The other downside to our visit were the massive crowds. We tried to take many photos, but large families and streams of visitors would pass by frequently, interrupting our shots. I imagined that inside the cave would feel eerie and spooky, but you really didn’t get more than a few seconds of silence before it was interrupted by yelling voices or cries. One caveat is that we only stayed one day and only saw the general cave area called the Big Room and did not stay for the smaller guided tours, since they were all full when we arrived. I imagine that these tours, since they are limited in numbers and explore deeper into the cave, would be a much more pleasant and natural experience. So my recommendation for Carlsbad Caverns is that you call ahead and book a small guided tour rather than just walking through the Big Room.

 

Roswell, NM

Oops, I said that I was going to be brief! I’ll try harder this time. Our next big stop in New Mexico was the famous town of Roswell. This was another place Steve had always dreamed of going since childhood so we couldn’t miss it. First of all, there are aliens everywhere: on signs, billboards, and store fronts.

Our one and only stop in Roswell was the International UFO Museum. This was a pretty extensive museum with tons of anecdotes, history, artwork, and photography relating to aliens and UFOs. The main focus of the museum, of course, is the supposed UFO crash landing outside of Roswell, NM. The exhibit covered the testimonies, legal documents, old newspaper clippings, and photographs from the supposed government cover-up of the UFO landing. I won’t get into more details, you will just have to visit and decide for yourself if you believe.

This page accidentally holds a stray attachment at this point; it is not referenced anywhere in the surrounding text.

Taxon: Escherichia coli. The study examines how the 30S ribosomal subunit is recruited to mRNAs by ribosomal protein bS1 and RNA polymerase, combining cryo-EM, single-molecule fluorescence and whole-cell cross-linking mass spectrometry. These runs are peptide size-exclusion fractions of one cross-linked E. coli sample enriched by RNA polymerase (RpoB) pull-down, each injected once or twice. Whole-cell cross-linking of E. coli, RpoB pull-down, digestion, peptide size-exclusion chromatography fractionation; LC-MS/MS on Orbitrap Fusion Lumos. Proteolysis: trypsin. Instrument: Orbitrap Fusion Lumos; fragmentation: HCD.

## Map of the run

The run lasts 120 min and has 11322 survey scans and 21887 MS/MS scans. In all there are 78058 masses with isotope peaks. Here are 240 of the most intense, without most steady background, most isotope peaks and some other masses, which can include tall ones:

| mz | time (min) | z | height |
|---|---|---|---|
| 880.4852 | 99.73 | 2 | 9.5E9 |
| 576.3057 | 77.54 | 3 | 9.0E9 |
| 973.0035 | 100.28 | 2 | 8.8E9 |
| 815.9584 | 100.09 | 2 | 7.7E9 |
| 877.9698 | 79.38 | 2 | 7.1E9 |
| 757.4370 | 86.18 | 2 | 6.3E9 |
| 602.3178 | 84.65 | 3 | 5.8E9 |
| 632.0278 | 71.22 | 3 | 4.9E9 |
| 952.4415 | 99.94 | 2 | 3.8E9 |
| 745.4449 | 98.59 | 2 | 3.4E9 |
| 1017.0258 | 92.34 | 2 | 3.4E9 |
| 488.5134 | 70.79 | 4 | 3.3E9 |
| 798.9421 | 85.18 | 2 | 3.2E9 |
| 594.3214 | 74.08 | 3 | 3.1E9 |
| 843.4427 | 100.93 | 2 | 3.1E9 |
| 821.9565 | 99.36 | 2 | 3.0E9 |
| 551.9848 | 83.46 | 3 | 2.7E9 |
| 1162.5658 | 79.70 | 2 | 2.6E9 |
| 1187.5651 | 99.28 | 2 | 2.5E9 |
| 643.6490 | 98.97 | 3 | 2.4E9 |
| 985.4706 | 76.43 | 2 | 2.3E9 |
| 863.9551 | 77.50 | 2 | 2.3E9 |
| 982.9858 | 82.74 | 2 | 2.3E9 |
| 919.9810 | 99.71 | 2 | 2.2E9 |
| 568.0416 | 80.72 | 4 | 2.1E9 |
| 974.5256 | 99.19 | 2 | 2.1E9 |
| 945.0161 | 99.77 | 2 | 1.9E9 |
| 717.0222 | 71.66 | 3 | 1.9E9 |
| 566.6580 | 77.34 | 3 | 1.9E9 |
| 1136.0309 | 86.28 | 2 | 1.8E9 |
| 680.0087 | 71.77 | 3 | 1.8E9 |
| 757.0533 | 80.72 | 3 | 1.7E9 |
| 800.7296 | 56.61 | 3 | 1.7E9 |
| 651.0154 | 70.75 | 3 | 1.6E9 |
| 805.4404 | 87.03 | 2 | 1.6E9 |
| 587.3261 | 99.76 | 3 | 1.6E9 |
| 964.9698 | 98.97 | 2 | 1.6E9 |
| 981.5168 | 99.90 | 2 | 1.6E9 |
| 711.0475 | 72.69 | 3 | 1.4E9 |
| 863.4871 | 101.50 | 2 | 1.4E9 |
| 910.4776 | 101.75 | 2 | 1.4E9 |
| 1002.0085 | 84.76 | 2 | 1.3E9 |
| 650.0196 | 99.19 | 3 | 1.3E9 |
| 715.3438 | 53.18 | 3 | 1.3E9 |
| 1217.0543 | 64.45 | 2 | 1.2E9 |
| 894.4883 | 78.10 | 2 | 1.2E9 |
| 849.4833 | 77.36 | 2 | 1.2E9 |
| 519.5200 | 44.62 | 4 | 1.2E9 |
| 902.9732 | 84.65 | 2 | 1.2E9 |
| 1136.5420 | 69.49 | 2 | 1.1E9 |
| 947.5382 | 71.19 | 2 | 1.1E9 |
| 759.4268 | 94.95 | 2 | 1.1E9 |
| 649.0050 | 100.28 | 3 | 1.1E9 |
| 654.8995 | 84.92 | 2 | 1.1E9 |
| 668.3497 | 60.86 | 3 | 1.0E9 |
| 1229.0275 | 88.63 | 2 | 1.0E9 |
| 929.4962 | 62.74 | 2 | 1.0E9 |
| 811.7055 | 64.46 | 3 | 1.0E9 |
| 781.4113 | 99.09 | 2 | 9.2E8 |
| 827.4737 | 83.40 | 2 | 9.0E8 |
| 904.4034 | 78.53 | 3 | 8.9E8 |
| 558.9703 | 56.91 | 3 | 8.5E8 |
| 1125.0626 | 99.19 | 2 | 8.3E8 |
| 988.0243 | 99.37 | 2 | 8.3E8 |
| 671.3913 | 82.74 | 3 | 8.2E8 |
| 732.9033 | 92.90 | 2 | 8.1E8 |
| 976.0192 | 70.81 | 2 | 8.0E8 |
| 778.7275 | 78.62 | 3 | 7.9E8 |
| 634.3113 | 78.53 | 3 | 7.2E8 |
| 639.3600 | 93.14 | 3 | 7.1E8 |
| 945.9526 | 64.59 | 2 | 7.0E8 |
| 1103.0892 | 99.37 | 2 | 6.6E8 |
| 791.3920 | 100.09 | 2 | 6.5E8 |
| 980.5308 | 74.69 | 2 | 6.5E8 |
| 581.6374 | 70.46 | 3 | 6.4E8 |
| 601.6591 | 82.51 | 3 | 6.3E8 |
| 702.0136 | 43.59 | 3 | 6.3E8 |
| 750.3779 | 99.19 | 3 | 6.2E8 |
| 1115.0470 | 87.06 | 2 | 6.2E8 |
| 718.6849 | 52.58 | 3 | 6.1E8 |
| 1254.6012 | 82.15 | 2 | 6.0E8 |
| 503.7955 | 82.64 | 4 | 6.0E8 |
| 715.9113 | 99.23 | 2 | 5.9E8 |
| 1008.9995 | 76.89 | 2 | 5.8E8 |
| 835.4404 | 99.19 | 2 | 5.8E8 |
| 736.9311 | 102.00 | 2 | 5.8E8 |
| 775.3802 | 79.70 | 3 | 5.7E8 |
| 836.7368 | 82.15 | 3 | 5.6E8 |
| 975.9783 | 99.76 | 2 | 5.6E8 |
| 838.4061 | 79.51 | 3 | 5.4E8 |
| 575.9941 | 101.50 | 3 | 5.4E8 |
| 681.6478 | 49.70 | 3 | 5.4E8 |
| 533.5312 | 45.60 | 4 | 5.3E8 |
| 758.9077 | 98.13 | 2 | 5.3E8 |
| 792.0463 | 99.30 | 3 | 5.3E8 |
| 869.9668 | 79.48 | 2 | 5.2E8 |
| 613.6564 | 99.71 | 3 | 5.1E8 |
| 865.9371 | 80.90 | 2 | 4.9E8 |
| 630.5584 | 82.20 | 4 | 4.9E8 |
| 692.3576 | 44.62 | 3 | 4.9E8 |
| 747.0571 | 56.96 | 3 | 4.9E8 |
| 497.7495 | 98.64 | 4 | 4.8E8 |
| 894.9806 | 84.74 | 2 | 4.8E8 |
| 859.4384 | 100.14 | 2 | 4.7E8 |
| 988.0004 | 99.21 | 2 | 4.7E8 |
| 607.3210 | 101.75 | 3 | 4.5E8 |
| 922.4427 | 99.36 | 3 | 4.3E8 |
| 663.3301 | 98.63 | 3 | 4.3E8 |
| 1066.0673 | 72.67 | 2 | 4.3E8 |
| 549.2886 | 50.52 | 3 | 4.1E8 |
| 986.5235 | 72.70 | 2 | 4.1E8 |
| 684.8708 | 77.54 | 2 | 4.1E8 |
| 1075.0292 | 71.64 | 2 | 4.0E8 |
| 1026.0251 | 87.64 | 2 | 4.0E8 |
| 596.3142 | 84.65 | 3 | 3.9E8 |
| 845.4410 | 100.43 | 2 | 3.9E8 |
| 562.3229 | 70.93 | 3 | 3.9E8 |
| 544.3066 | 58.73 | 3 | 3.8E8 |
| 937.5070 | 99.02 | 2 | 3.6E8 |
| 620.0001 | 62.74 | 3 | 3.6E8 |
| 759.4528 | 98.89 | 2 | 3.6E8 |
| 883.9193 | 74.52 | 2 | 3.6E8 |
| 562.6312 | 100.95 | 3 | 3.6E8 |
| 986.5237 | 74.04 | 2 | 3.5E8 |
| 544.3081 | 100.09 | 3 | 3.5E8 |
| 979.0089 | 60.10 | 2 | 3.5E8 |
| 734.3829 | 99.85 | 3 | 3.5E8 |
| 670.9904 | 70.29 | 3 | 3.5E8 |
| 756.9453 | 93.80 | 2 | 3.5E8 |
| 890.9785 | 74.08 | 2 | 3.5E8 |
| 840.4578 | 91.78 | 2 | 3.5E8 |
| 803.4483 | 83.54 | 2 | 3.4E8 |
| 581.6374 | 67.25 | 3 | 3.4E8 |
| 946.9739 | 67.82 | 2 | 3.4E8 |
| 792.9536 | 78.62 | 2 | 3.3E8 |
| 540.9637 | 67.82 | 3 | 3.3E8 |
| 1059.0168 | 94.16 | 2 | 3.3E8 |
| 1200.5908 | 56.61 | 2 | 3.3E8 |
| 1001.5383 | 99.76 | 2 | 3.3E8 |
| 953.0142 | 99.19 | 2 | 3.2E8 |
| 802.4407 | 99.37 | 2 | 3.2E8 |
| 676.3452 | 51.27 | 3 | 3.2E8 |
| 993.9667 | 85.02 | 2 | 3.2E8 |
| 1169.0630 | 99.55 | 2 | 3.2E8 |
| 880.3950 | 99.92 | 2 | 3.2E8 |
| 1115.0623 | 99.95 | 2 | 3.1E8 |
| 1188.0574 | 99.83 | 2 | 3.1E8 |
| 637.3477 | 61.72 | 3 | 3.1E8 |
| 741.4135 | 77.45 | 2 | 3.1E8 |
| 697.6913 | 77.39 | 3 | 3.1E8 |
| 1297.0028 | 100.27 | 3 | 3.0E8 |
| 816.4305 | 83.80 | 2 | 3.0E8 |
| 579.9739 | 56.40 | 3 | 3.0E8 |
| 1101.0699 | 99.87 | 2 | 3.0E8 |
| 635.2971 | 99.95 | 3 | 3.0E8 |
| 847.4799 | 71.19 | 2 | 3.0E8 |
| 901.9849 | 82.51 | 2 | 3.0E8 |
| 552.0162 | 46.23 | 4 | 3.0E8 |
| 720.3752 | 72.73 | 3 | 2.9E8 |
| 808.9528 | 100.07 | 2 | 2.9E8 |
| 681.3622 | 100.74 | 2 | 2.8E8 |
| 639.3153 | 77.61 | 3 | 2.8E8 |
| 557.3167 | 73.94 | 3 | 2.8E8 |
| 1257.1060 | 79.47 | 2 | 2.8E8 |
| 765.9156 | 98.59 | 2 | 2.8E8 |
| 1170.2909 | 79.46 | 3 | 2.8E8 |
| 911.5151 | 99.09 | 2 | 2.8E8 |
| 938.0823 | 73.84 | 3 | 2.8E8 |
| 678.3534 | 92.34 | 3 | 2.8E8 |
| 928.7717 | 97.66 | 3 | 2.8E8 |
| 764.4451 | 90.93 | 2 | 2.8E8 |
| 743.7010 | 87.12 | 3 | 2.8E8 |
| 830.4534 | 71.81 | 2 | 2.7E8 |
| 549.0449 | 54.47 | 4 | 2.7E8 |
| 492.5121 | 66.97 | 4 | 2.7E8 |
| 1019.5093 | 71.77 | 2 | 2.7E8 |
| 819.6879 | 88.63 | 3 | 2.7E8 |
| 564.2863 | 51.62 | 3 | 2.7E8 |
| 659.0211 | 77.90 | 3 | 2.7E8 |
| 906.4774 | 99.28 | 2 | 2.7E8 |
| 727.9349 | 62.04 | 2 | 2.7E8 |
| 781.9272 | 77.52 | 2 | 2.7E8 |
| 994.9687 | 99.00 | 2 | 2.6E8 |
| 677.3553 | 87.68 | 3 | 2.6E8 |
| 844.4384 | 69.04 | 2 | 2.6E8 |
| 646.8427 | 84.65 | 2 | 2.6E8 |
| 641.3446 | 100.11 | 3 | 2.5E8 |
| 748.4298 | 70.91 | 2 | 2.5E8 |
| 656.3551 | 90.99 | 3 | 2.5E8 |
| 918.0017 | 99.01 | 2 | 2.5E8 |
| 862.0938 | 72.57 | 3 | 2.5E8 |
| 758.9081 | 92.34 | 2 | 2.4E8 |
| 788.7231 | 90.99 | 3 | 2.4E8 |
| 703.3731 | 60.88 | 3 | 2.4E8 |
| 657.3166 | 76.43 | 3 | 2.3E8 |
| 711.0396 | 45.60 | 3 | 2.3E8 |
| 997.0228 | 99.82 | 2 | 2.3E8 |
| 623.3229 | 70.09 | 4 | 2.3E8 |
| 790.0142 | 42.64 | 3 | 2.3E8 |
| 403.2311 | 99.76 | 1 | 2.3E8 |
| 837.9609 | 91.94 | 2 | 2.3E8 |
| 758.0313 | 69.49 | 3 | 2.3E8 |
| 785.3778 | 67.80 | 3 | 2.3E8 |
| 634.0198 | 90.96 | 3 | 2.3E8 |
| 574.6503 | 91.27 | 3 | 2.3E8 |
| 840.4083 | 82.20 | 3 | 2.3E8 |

White Sands National Monument

After Roswell, we made our way over to White Sands National Monument. We stopped at the visitor center to ask about sleeping options in the area, and we were told that one of the ten backcountry camping permits had just been cancelled by someone who could no longer spend the night, so we jumped at the chance to camp among the dunes. We took our permit and drove down the road a few miles to the trailhead, where we followed the “trail” to our “campsite”. The “trail” is just a series of thin signposts spread out in the sand that you must follow. The “campsite” is just a signpost with the site number on it and text that says that you must camp within five feet of the post. We had site #1 and it was less than a mile walk from the parking lot, so the hike was not too terrible (though walking in sand is a little harder than walking on solid ground!).

Compared to other national parks and monuments that we have visited, White Sands had some pretty strict rules about spending the night. We were told that we must be at our campsite by sunset and that we were not to leave our site all night. At around 9pm, a park ranger with a bullhorn was calling for any stray hikers without camping permits to come back to their cars and leave the park immediately. They really meant business!  When we asked the ranger about taking night photos, she reluctantly said we could climb the dune next to our campsite, but not to wander away. I thought that maybe the rangers were worried that hikers would wander too far and get lost in the dunes, but a few weeks later at Great Sand Dunes National Park in Colorado, we noted that the park was open 24 hours and there were no warnings or attempts to stop people from hiking at night, so that theory doesn’t fit.  I think the real reason why they were so strict at White Sands is because that area is also used for military missile testing! We even received a pamphlet upon arrival showing photos of missiles with the warning not to touch any mysterious debris and to report them immediately to a park staff member!

missiles